Cmon Apple, Identifying an HDCP Display Is Not Too Much To Ask in iTunes

June 06, 2012

I decided to rent a movie and thought to myself, why not try an HD one, my display is ginormous. So I merrily Rent it for $3.99 and wait 6 hours for it to download.

Today I decide to watch it. Oopsy, "the selected movie won't play on this display". What? HDCP?

Seems like these movies have some nifty copy protection on them that the movie studios require of Apple. OK, I guess I can see that.

But really Apple, I download a movie with iTunes on my Mac with the ginormous Dell display, and there are no other devices attached to it that could possibly show this movie. So why can't you at least do the minimum thing and ASK ME FIRST. You could say, perhaps, something like "we see you are a moron and don't have a fancy display that could possibly show this fine movie, so are you sure you want to waste the next 6 hours on something you will just be stuck with?" Or assuming I do it anyway and then click play you might ask "hey moron this isn't going to work, are you sure you want to waste this download since we are about to start a 24 hour countdown?".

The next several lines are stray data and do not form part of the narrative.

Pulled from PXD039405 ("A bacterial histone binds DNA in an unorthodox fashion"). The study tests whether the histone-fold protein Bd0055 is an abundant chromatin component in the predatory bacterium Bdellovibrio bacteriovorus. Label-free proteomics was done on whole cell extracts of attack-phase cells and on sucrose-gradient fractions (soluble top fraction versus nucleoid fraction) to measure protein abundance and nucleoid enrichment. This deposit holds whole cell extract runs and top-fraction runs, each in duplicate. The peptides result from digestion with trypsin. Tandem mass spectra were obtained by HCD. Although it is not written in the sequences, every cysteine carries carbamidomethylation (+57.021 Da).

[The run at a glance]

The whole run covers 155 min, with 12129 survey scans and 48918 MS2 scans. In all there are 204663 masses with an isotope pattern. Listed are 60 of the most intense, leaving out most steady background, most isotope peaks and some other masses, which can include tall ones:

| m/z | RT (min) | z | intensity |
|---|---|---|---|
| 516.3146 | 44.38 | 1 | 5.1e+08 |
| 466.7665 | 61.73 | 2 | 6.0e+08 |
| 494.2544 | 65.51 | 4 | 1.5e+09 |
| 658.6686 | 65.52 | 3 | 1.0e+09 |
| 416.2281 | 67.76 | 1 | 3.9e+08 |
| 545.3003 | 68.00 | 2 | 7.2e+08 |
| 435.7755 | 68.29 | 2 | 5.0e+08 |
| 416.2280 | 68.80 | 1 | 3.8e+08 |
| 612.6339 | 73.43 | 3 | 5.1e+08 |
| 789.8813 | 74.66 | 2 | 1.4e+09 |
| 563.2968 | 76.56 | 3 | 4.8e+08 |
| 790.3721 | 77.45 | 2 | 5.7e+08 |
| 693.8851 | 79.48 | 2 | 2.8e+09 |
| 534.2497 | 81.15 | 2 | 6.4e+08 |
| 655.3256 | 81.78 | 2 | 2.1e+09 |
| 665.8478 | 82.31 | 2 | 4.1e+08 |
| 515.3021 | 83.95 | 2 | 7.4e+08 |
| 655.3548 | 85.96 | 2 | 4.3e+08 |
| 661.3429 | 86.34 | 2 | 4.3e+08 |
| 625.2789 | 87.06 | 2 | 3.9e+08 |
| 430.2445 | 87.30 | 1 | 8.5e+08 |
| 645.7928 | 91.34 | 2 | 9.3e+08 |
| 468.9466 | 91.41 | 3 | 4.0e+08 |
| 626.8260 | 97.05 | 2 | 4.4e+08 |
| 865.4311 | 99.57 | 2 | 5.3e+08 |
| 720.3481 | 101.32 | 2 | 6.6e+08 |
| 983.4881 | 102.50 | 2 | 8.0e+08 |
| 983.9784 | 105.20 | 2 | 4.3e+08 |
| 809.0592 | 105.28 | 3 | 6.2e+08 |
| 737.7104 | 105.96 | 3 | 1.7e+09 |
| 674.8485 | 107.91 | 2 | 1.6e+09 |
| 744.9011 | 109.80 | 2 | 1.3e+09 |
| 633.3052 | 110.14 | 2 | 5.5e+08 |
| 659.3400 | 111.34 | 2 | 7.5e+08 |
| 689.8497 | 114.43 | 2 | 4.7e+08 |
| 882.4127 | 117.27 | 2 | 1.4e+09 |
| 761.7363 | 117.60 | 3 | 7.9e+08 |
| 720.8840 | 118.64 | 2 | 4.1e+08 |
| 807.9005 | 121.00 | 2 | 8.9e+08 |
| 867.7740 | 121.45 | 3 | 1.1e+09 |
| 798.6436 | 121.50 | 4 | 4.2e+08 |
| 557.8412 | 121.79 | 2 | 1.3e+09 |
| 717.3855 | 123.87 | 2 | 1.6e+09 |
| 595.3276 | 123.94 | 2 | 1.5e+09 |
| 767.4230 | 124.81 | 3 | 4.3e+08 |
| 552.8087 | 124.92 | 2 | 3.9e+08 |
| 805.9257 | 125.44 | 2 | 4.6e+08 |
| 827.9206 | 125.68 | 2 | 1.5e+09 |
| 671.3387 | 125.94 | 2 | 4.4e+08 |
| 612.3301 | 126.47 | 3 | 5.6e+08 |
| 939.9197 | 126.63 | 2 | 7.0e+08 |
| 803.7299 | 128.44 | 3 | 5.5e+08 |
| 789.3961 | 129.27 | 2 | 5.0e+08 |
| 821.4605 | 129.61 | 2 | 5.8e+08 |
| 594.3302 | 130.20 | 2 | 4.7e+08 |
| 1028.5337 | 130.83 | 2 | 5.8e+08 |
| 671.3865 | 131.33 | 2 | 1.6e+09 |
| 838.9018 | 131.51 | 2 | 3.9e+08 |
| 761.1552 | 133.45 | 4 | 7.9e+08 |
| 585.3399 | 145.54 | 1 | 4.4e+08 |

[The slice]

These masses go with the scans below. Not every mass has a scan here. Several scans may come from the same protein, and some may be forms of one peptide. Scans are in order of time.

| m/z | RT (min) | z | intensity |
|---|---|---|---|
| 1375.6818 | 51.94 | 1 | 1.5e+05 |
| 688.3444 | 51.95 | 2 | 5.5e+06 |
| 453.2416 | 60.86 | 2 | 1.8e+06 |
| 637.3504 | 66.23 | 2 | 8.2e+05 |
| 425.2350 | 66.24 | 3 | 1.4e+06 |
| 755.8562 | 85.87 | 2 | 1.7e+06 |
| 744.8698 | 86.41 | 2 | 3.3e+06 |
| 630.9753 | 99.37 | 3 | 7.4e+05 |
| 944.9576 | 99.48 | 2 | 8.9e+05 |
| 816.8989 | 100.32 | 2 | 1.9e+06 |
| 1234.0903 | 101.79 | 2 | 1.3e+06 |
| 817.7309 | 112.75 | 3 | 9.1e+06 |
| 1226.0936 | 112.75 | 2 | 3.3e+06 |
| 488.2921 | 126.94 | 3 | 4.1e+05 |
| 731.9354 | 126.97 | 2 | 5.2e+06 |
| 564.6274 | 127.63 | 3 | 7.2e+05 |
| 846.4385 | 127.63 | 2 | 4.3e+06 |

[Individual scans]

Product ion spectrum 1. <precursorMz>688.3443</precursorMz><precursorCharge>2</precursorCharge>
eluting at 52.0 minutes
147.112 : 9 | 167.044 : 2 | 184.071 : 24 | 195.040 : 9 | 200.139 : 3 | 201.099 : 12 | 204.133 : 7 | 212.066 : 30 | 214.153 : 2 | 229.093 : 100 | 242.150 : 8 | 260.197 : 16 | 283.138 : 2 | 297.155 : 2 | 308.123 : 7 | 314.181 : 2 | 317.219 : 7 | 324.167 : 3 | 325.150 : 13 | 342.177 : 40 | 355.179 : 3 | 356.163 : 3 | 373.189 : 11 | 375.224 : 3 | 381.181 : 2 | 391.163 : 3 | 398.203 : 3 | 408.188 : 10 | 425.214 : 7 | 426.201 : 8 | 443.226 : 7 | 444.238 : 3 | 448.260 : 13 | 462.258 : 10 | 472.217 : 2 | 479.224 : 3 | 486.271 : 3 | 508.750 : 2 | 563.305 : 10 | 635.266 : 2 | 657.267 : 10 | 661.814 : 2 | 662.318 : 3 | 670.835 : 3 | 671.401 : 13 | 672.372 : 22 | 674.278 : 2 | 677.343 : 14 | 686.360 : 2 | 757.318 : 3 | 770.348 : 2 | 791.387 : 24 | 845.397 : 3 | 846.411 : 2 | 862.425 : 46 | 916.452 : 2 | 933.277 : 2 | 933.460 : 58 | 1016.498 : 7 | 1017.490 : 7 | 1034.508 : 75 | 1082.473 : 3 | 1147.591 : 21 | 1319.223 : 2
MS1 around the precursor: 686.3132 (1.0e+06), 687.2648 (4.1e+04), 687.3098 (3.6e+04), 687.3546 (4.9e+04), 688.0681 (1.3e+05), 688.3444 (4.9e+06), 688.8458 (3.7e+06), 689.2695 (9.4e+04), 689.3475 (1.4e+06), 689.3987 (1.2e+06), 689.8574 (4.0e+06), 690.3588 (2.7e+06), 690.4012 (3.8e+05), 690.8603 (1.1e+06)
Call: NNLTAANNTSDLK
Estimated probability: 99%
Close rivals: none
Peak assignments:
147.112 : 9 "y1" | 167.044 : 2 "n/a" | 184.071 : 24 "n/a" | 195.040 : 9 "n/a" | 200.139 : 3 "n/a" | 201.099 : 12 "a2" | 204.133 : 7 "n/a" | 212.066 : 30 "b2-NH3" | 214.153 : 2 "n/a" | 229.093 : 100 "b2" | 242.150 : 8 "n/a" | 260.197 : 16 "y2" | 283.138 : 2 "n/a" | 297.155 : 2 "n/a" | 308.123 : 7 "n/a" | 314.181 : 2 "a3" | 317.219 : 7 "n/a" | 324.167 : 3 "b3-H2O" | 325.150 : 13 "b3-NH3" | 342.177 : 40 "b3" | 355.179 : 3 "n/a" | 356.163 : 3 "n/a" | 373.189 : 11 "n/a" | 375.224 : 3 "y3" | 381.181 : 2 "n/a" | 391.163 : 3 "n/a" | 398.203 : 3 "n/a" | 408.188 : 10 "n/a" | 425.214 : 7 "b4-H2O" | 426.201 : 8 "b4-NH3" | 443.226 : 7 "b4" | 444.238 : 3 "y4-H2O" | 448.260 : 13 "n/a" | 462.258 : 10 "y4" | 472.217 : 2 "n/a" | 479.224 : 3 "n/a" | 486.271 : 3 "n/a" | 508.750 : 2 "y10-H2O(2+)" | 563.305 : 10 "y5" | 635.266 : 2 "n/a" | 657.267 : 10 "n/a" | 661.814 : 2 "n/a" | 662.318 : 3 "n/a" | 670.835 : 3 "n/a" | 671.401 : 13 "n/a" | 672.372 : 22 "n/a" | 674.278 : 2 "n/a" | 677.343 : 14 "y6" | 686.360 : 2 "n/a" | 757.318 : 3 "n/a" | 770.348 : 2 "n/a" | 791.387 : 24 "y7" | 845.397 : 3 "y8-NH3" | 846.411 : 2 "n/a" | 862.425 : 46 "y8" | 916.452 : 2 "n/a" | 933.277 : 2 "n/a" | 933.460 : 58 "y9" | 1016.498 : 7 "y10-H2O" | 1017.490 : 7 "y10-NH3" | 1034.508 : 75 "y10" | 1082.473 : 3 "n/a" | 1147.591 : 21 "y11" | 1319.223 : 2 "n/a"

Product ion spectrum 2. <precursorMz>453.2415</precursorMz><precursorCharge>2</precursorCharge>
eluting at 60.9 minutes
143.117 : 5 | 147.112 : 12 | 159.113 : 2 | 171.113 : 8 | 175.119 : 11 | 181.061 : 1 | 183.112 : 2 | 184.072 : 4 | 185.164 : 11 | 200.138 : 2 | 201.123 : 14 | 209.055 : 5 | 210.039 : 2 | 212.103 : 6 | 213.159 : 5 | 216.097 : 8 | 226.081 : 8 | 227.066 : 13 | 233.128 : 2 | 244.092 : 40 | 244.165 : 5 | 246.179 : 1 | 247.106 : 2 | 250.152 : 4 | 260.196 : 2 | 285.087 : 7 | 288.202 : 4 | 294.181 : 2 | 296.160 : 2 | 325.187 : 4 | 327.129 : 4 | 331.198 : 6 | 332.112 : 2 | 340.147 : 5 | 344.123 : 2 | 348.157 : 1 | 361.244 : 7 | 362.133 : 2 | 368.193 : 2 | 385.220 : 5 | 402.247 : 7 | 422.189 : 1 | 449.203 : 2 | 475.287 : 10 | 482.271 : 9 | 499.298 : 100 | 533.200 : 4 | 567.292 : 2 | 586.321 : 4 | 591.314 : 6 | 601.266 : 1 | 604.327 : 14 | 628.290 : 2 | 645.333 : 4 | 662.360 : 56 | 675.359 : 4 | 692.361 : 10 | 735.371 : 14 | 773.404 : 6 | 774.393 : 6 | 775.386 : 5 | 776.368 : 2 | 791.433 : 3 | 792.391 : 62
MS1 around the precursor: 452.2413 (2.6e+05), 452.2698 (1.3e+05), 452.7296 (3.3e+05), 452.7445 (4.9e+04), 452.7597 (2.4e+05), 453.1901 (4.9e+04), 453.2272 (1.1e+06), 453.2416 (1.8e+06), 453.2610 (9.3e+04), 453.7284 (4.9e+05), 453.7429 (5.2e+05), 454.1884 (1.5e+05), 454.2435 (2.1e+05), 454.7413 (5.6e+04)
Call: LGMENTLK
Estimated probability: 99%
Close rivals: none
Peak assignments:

No of course not, you don't read your own UI guidelines, or perhaps your famed UI testing team is working somewhere else nowadays. A basic tenet of UI design is if the user is about to cross a fatal threshold with an action where there is no Undo or return path you ASK FIRST. Even the first Mac 128 MacWrite did this.

So you tell me the display is unusable and then merrily start the countdown. F*&^ you codist!

So now I have paid $4 for a worthless HD movie and I don't have enough time to find a suitable display to borrow.

Yes your products are wonderful and I am a lifelong customer (and one time worker at Infinite Loop) but even I can get a big irritation.

Sure I could dig around on the site and find some fine print telling me this, but I shouldn't have to since iTunes damn well knows what display I have. Maybe, just maybe, it should tell me.